Monday, March 8, 2010

Aisle 3, In The Lazy Parent Section

I’ve slipped into a trap. I began buying Lunchables for my sons to take to school.

For any that don’t know, Oscar Mayer Lunchables are cardboard boxes about the size of your average hardcover novel, that have various cold, pre-packaged lunch items. Kids generally go nuts for these things. Why? I am not sure.

I know that if my parents had given me the separated ingredients to assemble my own cold, cheese pizza at school for lunch, I would have been pretty pissed off. Yet, my kids beg for them. We pass them in the grocery store and they say their pleases and their waaahs and their I’m-not-leaving-until-you-get-me-somes.

At first, my logic held strong. I saw these things selling for around four bucks a piece and figured I could buy half a pound of any lunchmeat for the same amount. Having two sons, buying enough for a single day would equate to lunchmeat, bread, and carrots or chips for an entire week.

After a few times through this same routine, I broke down. The boys had been particularly helpful through the store that day. I told them they could each pick one and have it for their lunch one day during the coming week, which wound up being the next day, of course. Shortly after making this fateful decision, my brain’s logic was no longer heard and my butt started calling the shots.

“Hey, dis ain’t so bad,” it said.

My butt speaks with a sort of drawn out Brooklyn accent, and has a smoker’s cough. It used to sell knock-off Rolexes on the corner and once had an audition for the role of Silvio in The Sopranos (AND got a callback). The best way to describe its voice may be to compare it to Lucille Ball in her waning years.

Anyway, whenever my butt speaks to me, I can tell he means me no good, yet I cannot seem to resist.

So, my butt says to me, “I could get used to dis,” he says. “Dis time a’ night, instead a’ makin’ dem brats lunches, yous and me can sit on da couch and spend some…quality time.” Meanwhile, my brain, with its articulate and Oxford educated British accent (I’ll spare you any more printed dialect) tries to convince me otherwise. Deep down I know my brain is right, but my ass can be awfully charming.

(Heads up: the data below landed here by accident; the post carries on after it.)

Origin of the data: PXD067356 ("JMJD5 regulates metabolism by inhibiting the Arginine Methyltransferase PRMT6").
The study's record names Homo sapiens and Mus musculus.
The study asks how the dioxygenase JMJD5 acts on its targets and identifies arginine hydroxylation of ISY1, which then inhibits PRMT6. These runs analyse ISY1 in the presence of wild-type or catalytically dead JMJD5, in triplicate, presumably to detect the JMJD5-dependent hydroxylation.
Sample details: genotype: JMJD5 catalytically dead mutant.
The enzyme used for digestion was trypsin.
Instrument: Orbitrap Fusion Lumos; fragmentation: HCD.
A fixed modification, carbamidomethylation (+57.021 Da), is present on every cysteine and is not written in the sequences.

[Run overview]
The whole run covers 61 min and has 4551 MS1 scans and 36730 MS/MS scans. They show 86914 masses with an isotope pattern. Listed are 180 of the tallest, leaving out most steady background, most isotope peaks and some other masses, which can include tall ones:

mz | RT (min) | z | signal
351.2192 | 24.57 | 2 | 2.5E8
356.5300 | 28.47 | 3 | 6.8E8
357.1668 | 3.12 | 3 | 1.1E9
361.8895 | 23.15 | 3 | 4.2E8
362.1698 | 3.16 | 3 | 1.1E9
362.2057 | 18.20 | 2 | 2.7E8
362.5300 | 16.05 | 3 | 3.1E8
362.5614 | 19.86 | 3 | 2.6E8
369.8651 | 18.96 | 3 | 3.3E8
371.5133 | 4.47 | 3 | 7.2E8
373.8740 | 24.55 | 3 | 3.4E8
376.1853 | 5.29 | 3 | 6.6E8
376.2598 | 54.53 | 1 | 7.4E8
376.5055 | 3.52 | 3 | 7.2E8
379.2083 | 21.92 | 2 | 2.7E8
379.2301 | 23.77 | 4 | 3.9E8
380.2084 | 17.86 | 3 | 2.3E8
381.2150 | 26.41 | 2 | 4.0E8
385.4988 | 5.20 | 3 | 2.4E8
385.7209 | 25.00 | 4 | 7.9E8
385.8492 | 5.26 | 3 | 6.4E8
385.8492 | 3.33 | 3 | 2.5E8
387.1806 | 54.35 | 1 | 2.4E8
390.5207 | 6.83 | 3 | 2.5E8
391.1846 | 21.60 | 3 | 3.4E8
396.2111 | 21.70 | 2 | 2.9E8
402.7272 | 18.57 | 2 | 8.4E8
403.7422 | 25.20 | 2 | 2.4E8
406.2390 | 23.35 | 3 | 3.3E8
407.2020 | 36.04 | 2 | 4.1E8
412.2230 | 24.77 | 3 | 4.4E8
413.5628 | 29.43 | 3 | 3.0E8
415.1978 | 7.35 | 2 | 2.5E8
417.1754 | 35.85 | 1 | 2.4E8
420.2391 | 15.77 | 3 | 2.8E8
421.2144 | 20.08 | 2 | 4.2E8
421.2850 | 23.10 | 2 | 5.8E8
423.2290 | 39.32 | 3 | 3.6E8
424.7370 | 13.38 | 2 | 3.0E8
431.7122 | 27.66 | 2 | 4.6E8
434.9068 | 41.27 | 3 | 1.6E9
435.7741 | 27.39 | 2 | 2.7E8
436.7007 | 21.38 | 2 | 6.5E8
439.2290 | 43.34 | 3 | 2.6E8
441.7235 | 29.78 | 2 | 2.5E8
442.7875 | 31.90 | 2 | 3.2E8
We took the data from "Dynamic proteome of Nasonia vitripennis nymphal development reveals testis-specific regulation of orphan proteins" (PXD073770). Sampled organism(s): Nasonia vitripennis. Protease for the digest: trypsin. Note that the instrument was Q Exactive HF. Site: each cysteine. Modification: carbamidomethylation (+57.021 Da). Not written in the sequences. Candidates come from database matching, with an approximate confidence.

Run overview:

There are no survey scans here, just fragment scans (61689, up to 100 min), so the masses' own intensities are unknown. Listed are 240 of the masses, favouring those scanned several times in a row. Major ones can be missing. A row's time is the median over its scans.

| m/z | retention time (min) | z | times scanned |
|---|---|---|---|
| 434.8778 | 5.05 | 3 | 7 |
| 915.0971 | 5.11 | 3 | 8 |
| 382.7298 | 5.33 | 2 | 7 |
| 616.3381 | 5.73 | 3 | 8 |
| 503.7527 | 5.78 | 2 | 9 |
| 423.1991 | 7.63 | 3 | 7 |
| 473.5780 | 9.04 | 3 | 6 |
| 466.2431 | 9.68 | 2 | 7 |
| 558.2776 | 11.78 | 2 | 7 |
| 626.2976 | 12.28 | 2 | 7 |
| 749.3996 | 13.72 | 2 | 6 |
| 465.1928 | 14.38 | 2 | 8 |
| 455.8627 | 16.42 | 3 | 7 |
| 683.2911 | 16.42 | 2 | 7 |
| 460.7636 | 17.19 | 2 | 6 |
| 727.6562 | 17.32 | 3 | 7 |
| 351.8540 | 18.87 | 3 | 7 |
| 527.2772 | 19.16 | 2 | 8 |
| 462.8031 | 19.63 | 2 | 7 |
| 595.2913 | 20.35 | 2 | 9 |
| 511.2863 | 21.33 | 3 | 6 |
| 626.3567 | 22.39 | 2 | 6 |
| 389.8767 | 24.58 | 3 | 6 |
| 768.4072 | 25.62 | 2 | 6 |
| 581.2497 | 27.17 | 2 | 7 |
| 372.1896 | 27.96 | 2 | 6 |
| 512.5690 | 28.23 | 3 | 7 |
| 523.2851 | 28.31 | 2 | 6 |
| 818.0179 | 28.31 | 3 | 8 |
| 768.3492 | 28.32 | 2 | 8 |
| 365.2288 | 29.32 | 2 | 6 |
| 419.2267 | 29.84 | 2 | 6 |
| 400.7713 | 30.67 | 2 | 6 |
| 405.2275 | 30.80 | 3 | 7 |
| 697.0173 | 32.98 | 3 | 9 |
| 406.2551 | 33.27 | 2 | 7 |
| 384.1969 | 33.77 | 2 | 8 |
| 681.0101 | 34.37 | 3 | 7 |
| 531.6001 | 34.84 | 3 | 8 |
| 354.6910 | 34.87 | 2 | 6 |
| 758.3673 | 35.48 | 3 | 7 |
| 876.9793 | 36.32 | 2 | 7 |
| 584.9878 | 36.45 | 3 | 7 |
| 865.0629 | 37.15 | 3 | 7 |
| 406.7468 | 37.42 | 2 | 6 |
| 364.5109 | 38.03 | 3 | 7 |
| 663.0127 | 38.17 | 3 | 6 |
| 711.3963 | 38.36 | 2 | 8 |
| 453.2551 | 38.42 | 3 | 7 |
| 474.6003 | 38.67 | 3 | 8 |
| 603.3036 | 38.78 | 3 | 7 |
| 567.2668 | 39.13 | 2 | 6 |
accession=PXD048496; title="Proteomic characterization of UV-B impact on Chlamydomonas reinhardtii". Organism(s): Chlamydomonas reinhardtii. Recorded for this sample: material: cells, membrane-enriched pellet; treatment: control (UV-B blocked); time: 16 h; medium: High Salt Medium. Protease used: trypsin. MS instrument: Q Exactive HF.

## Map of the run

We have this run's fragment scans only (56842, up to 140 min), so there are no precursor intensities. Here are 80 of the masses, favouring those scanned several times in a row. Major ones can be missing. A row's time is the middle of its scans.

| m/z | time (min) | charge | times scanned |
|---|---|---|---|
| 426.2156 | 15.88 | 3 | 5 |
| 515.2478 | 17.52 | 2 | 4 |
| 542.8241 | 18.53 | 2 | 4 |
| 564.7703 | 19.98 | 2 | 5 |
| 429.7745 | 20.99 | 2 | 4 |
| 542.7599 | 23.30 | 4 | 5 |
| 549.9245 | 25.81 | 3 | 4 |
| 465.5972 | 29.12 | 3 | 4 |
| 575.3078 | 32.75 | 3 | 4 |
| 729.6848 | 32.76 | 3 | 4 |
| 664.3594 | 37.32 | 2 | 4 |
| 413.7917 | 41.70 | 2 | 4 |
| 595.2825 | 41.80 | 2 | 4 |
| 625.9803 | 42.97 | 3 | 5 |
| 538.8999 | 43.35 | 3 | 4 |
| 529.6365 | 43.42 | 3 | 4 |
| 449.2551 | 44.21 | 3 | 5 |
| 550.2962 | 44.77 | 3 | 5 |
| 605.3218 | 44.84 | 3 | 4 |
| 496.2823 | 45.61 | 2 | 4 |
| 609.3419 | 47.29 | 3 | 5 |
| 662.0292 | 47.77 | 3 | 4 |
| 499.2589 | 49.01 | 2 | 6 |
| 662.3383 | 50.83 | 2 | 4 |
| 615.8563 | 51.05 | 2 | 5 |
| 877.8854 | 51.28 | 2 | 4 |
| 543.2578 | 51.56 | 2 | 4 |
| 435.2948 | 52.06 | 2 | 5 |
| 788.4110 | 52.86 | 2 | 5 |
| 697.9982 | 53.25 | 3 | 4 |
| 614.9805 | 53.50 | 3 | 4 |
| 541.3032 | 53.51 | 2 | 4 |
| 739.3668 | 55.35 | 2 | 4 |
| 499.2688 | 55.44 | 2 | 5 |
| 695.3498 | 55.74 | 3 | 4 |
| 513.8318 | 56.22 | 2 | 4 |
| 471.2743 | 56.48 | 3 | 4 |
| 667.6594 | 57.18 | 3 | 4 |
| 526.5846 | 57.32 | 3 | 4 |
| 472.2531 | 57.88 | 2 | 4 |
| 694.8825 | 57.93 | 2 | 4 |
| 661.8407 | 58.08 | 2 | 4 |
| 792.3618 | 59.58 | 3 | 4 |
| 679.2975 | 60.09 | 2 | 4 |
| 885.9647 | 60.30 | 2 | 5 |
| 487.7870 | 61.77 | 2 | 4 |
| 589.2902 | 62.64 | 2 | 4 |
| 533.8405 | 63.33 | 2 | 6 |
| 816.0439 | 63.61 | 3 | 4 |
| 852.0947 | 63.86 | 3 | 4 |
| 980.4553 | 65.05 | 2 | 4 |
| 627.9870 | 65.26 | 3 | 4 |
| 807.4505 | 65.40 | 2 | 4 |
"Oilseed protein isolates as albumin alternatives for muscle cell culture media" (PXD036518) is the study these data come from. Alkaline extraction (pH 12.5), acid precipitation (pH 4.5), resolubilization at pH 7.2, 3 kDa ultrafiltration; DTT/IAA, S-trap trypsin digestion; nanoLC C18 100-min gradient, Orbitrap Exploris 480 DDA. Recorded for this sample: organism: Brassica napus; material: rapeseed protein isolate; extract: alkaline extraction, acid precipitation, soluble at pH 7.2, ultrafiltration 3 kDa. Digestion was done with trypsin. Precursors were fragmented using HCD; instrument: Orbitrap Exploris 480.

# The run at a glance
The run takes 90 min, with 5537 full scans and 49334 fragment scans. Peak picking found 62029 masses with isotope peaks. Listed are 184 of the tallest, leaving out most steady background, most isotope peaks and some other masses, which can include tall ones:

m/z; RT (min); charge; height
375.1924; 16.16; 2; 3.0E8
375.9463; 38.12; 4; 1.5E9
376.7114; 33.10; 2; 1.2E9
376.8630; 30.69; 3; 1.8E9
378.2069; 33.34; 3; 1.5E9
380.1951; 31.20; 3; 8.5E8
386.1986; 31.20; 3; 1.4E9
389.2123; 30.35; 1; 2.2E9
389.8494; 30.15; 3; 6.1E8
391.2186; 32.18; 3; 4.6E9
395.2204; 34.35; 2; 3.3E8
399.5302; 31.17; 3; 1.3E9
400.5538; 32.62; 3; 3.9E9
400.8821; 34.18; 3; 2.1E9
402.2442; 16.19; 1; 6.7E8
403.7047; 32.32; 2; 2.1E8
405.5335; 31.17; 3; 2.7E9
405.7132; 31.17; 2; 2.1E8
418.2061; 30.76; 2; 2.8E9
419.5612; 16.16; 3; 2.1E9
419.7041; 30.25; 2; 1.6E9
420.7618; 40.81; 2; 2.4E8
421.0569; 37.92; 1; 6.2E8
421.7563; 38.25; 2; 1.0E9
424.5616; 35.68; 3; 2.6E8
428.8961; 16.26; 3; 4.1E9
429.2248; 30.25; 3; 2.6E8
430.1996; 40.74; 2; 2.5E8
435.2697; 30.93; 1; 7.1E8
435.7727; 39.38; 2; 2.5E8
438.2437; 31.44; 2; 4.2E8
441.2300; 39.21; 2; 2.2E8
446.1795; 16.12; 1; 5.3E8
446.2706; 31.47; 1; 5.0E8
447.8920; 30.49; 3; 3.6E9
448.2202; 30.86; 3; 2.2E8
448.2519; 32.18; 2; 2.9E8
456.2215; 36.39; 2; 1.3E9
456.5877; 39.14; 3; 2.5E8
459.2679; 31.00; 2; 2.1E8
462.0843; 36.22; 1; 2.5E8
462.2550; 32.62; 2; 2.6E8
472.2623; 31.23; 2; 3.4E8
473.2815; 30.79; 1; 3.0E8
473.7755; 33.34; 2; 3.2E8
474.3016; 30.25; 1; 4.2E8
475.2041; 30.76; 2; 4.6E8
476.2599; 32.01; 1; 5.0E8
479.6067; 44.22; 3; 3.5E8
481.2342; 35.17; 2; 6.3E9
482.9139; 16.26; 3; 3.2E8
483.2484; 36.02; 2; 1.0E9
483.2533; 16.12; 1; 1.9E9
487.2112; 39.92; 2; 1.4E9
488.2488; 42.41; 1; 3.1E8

This is how my descent began. I started letting them pick one each week as a treat, then it became having a few on hand just in case. Now, the boys pick several out each week and usually two out of five school days see them with a lunchtime of cold make-your-own pizzas or tiny discs of lunchmeat and crackers that took no effort to package.

This has called my attention to a very well defined market. Soon, I believe, you will have grocery stores establishing “lazy parent” sections. You’ll turn down this aisle and there will be the Lunchables, the individually packaged chips, and the jars of already combined peanut butter and jelly. Hell, maybe they’ll start selling pre-made lunches in brown paper bags to take that little sting of guilt away and make us feel like we made the lunch ourselves. The names can already be printed on the bags, too, so it’ll be like finding your child a souvenir keychain or coffee mug from a gift shop.

“Gee, he really doesn’t like liverwurst, but this is the only bag left with Bobby on it. I could get him a PB&J with Robert, but he hates when I call him that more than he hates liverwurst.”

The price of convenience is not to be sneezed at. I’m trying to think of some kind of product I can sell other parents in their moments of laziness. Then I think there’s an untapped service aspect to this. Maybe professional rides to school could replace car pools. Just pay me to drive the kids and you have no societal obligation to return the favor the following week. No car pool rotation schedule to keep track of.

Nah, then I’d have to wake up earlier. Forget it.

“Now yer tawkin’. Ain’t you got any pie in dis joint?”

Quiet, you!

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